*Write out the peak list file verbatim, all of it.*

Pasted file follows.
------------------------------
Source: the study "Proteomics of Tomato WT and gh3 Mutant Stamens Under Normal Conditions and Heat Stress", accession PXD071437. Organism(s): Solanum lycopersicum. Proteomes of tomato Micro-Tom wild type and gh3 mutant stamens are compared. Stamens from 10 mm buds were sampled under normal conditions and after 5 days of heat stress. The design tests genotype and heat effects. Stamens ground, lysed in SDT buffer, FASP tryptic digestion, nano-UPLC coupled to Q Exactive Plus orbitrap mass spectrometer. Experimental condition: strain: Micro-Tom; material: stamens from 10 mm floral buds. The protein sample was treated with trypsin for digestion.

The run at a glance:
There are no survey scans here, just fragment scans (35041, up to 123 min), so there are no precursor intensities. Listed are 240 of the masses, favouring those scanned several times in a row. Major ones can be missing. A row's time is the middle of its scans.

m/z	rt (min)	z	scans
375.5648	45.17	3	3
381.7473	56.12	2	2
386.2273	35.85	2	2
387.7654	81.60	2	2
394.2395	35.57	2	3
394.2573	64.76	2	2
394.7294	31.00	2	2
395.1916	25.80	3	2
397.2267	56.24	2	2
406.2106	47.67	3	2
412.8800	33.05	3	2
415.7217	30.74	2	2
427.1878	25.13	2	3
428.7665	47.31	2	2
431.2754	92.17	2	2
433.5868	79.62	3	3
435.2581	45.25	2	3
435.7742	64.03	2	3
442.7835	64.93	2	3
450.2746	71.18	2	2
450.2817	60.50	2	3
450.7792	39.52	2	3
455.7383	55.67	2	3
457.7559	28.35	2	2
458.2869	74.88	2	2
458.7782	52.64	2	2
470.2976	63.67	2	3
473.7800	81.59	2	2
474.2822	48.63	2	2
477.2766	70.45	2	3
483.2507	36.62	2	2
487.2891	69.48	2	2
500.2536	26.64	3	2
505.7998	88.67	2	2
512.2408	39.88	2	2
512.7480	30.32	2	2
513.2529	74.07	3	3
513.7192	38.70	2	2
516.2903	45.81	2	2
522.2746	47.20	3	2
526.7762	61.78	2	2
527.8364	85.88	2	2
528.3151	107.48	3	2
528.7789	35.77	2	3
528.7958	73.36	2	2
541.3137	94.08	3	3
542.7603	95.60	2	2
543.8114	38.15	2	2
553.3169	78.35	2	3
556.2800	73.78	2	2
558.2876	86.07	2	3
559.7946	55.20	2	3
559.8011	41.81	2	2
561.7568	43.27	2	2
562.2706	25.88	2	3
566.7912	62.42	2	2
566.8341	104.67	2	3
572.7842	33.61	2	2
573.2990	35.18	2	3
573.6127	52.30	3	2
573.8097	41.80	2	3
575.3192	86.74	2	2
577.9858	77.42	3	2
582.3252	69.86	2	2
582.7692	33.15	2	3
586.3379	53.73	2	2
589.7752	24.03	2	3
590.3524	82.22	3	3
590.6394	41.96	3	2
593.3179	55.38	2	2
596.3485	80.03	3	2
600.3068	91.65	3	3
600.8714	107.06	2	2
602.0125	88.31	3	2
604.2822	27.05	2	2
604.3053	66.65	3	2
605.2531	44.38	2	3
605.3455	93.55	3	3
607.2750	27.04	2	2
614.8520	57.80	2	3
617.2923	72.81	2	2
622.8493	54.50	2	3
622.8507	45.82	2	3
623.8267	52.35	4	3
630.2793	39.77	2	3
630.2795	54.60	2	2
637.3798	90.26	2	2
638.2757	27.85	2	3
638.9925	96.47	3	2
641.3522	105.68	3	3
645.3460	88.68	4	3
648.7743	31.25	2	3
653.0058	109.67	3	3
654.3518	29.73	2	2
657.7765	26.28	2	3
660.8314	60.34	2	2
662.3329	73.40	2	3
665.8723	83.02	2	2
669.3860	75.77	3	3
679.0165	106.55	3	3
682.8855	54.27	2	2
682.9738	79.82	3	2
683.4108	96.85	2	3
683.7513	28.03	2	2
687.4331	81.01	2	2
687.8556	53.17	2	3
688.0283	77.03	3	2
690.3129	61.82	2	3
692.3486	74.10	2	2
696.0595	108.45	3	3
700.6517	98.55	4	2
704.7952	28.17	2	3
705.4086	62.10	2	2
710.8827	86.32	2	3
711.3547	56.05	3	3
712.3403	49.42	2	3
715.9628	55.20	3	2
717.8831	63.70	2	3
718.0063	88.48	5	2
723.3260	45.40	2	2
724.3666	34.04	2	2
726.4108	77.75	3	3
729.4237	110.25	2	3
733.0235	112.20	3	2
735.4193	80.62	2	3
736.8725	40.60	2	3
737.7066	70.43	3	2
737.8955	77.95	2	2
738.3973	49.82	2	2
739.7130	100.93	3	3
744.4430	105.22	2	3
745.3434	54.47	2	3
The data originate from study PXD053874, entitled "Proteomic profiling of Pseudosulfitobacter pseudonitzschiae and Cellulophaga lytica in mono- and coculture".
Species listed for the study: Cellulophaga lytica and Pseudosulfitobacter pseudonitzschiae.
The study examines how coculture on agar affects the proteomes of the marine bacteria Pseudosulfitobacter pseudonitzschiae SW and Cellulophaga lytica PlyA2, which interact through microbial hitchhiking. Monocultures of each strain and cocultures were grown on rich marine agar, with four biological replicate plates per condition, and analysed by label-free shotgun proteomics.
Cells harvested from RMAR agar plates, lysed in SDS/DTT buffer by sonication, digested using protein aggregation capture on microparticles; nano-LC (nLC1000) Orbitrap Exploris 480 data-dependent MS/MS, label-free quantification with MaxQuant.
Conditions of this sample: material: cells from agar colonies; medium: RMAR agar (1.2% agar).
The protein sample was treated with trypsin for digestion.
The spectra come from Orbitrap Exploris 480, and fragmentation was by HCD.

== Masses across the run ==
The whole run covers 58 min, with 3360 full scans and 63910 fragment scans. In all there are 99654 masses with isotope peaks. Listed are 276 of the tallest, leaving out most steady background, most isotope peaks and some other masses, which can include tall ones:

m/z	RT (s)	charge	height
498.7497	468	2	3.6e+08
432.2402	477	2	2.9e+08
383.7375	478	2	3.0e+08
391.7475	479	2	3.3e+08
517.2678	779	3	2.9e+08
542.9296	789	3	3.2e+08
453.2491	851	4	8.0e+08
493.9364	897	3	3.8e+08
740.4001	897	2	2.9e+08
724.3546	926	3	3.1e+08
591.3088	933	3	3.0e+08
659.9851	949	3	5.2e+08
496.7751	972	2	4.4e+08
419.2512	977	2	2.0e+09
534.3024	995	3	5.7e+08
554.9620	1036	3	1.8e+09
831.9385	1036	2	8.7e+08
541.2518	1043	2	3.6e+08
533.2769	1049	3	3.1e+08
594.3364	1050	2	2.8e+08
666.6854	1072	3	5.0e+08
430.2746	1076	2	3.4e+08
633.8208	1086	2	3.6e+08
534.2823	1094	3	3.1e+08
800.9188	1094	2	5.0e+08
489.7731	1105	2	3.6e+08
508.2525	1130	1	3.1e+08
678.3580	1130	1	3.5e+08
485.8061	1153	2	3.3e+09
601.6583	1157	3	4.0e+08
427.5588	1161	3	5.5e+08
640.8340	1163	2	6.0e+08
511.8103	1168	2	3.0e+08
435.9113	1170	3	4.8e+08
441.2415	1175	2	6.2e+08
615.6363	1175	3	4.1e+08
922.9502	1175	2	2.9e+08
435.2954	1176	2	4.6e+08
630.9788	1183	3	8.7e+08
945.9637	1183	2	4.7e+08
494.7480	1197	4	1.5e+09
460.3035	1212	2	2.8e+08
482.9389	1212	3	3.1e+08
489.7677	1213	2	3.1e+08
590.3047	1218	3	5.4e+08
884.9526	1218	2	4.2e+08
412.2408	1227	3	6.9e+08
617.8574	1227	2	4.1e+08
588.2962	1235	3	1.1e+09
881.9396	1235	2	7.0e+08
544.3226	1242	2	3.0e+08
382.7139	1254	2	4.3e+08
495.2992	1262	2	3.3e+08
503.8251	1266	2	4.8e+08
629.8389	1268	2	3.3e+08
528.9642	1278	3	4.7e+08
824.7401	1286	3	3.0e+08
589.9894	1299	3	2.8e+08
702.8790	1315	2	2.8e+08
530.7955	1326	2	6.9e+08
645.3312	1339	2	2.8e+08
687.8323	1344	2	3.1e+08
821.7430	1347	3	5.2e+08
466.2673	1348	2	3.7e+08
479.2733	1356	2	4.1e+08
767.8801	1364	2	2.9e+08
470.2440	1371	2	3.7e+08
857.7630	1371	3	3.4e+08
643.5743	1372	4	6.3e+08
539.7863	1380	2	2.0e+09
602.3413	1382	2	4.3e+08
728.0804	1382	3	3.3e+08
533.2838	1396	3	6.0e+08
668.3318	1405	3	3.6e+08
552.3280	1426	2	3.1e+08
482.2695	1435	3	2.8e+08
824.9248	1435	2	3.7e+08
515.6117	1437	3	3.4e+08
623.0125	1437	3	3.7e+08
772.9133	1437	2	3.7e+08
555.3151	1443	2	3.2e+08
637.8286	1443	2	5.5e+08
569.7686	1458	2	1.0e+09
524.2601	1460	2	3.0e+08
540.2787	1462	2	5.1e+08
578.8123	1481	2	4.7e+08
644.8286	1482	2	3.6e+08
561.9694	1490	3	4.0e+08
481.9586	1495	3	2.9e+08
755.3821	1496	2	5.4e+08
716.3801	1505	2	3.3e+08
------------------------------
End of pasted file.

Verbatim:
Source: the study "Proteomics of Tomato WT and gh3 Mutant Stamens Under Normal Conditions and Heat Stress", accession PXD071437. Organism(s): Solanum lycopersicum. Proteomes of tomato Micro-Tom wild type and gh3 mutant stamens are compared. Stamens from 10 mm buds were sampled under normal conditions and after 5 days of heat stress. The design tests genotype and heat effects. Stamens ground, lysed in SDT buffer, FASP tryptic digestion, nano-UPLC coupled to Q Exactive Plus orbitrap mass spectrometer. Experimental condition: strain: Micro-Tom; material: stamens from 10 mm floral buds. The protein sample was treated with trypsin for digestion.

The run at a glance:
There are no survey scans here, just fragment scans (35041, up to 123 min), so there are no precursor intensities. Listed are 240 of the masses, favouring those scanned several times in a row. Major ones can be missing. A row's time is the middle of its scans.

m/z	rt (min)	z	scans
375.5648	45.17	3	3
381.7473	56.12	2	2
386.2273	35.85	2	2
387.7654	81.60	2	2
394.2395	35.57	2	3
394.2573	64.76	2	2
394.7294	31.00	2	2
395.1916	25.80	3	2
397.2267	56.24	2	2
406.2106	47.67	3	2
412.8800	33.05	3	2
415.7217	30.74	2	2
427.1878	25.13	2	3
428.7665	47.31	2	2
431.2754	92.17	2	2
433.5868	79.62	3	3
435.2581	45.25	2	3
435.7742	64.03	2	3
442.7835	64.93	2	3
450.2746	71.18	2	2
450.2817	60.50	2	3
450.7792	39.52	2	3
455.7383	55.67	2	3
457.7559	28.35	2	2
458.2869	74.88	2	2
458.7782	52.64	2	2
470.2976	63.67	2	3
473.7800	81.59	2	2
474.2822	48.63	2	2
477.2766	70.45	2	3
483.2507	36.62	2	2
487.2891	69.48	2	2
500.2536	26.64	3	2
505.7998	88.67	2	2
512.2408	39.88	2	2
512.7480	30.32	2	2
513.2529	74.07	3	3
513.7192	38.70	2	2
516.2903	45.81	2	2
522.2746	47.20	3	2
526.7762	61.78	2	2
527.8364	85.88	2	2
528.3151	107.48	3	2
528.7789	35.77	2	3
528.7958	73.36	2	2
541.3137	94.08	3	3
542.7603	95.60	2	2
543.8114	38.15	2	2
553.3169	78.35	2	3
556.2800	73.78	2	2
558.2876	86.07	2	3
559.7946	55.20	2	3
559.8011	41.81	2	2
561.7568	43.27	2	2
562.2706	25.88	2	3
566.7912	62.42	2	2
566.8341	104.67	2	3
572.7842	33.61	2	2
573.2990	35.18	2	3
573.6127	52.30	3	2
573.8097	41.80	2	3
575.3192	86.74	2	2
577.9858	77.42	3	2
582.3252	69.86	2	2
582.7692	33.15	2	3
586.3379	53.73	2	2
589.7752	24.03	2	3
590.3524	82.22	3	3
590.6394	41.96	3	2
593.3179	55.38	2	2
596.3485	80.03	3	2
600.3068	91.65	3	3
600.8714	107.06	2	2
602.0125	88.31	3	2
604.2822	27.05	2	2
604.3053	66.65	3	2
605.2531	44.38	2	3
605.3455	93.55	3	3
607.2750	27.04	2	2
614.8520	57.80	2	3
617.2923	72.81	2	2
622.8493	54.50	2	3
622.8507	45.82	2	3
623.8267	52.35	4	3
630.2793	39.77	2	3
630.2795	54.60	2	2
637.3798	90.26	2	2
638.2757	27.85	2	3
638.9925	96.47	3	2
641.3522	105.68	3	3
645.3460	88.68	4	3
648.7743	31.25	2	3
653.0058	109.67	3	3
654.3518	29.73	2	2
657.7765	26.28	2	3
660.8314	60.34	2	2
662.3329	73.40	2	3
665.8723	83.02	2	2
669.3860	75.77	3	3
679.0165	106.55	3	3
682.8855	54.27	2	2
682.9738	79.82	3	2
683.4108	96.85	2	3
683.7513	28.03	2	2
687.4331	81.01	2	2
687.8556	53.17	2	3
688.0283	77.03	3	2
690.3129	61.82	2	3
692.3486	74.10	2	2
696.0595	108.45	3	3
700.6517	98.55	4	2
704.7952	28.17	2	3
705.4086	62.10	2	2
710.8827	86.32	2	3
711.3547	56.05	3	3
712.3403	49.42	2	3
715.9628	55.20	3	2
717.8831	63.70	2	3
718.0063	88.48	5	2
723.3260	45.40	2	2
724.3666	34.04	2	2
726.4108	77.75	3	3
729.4237	110.25	2	3
733.0235	112.20	3	2
735.4193	80.62	2	3
736.8725	40.60	2	3
737.7066	70.43	3	2
737.8955	77.95	2	2
738.3973	49.82	2	2
739.7130	100.93	3	3
744.4430	105.22	2	3
745.3434	54.47	2	3
The data originate from study PXD053874, entitled "Proteomic profiling of Pseudosulfitobacter pseudonitzschiae and Cellulophaga lytica in mono- and coculture".
Species listed for the study: Cellulophaga lytica and Pseudosulfitobacter pseudonitzschiae.
The study examines how coculture on agar affects the proteomes of the marine bacteria Pseudosulfitobacter pseudonitzschiae SW and Cellulophaga lytica PlyA2, which interact through microbial hitchhiking. Monocultures of each strain and cocultures were grown on rich marine agar, with four biological replicate plates per condition, and analysed by label-free shotgun proteomics.
Cells harvested from RMAR agar plates, lysed in SDS/DTT buffer by sonication, digested using protein aggregation capture on microparticles; nano-LC (nLC1000) Orbitrap Exploris 480 data-dependent MS/MS, label-free quantification with MaxQuant.
Conditions of this sample: material: cells from agar colonies; medium: RMAR agar (1.2% agar).
The protein sample was treated with trypsin for digestion.
The spectra come from Orbitrap Exploris 480, and fragmentation was by HCD.

== Masses across the run ==
The whole run covers 58 min, with 3360 full scans and 63910 fragment scans. In all there are 99654 masses with isotope peaks. Listed are 276 of the tallest, leaving out most steady background, most isotope peaks and some other masses, which can include tall ones:

m/z	RT (s)	charge	height
498.7497	468	2	3.6e+08
432.2402	477	2	2.9e+08
383.7375	478	2	3.0e+08
391.7475	479	2	3.3e+08
517.2678	779	3	2.9e+08
542.9296	789	3	3.2e+08
453.2491	851	4	8.0e+08
493.9364	897	3	3.8e+08
740.4001	897	2	2.9e+08
724.3546	926	3	3.1e+08
591.3088	933	3	3.0e+08
659.9851	949	3	5.2e+08
496.7751	972	2	4.4e+08
419.2512	977	2	2.0e+09
534.3024	995	3	5.7e+08
554.9620	1036	3	1.8e+09
831.9385	1036	2	8.7e+08
541.2518	1043	2	3.6e+08
533.2769	1049	3	3.1e+08
594.3364	1050	2	2.8e+08
666.6854	1072	3	5.0e+08
430.2746	1076	2	3.4e+08
633.8208	1086	2	3.6e+08
534.2823	1094	3	3.1e+08
800.9188	1094	2	5.0e+08
489.7731	1105	2	3.6e+08
508.2525	1130	1	3.1e+08
678.3580	1130	1	3.5e+08
485.8061	1153	2	3.3e+09
601.6583	1157	3	4.0e+08
427.5588	1161	3	5.5e+08
640.8340	1163	2	6.0e+08
511.8103	1168	2	3.0e+08
435.9113	1170	3	4.8e+08
441.2415	1175	2	6.2e+08
615.6363	1175	3	4.1e+08
922.9502	1175	2	2.9e+08
435.2954	1176	2	4.6e+08
630.9788	1183	3	8.7e+08
945.9637	1183	2	4.7e+08
494.7480	1197	4	1.5e+09
460.3035	1212	2	2.8e+08
482.9389	1212	3	3.1e+08
489.7677	1213	2	3.1e+08
590.3047	1218	3	5.4e+08
884.9526	1218	2	4.2e+08
412.2408	1227	3	6.9e+08
617.8574	1227	2	4.1e+08
588.2962	1235	3	1.1e+09
881.9396	1235	2	7.0e+08
544.3226	1242	2	3.0e+08
382.7139	1254	2	4.3e+08
495.2992	1262	2	3.3e+08
503.8251	1266	2	4.8e+08
629.8389	1268	2	3.3e+08
528.9642	1278	3	4.7e+08
824.7401	1286	3	3.0e+08
589.9894	1299	3	2.8e+08
702.8790	1315	2	2.8e+08
530.7955	1326	2	6.9e+08
645.3312	1339	2	2.8e+08
687.8323	1344	2	3.1e+08
821.7430	1347	3	5.2e+08
466.2673	1348	2	3.7e+08
479.2733	1356	2	4.1e+08
767.8801	1364	2	2.9e+08
470.2440	1371	2	3.7e+08
857.7630	1371	3	3.4e+08
643.5743	1372	4	6.3e+08
539.7863	1380	2	2.0e+09
602.3413	1382	2	4.3e+08
728.0804	1382	3	3.3e+08
533.2838	1396	3	6.0e+08
668.3318	1405	3	3.6e+08
552.3280	1426	2	3.1e+08
482.2695	1435	3	2.8e+08
824.9248	1435	2	3.7e+08
515.6117	1437	3	3.4e+08
623.0125	1437	3	3.7e+08
772.9133	1437	2	3.7e+08
555.3151	1443	2	3.2e+08
637.8286	1443	2	5.5e+08
569.7686	1458	2	1.0e+09
524.2601	1460	2	3.0e+08
540.2787	1462	2	5.1e+08
578.8123	1481	2	4.7e+08
644.8286	1482	2	3.6e+08
561.9694	1490	3	4.0e+08
481.9586	1495	3	2.9e+08
755.3821	1496	2	5.4e+08
716.3801	1505	2	3.3e+08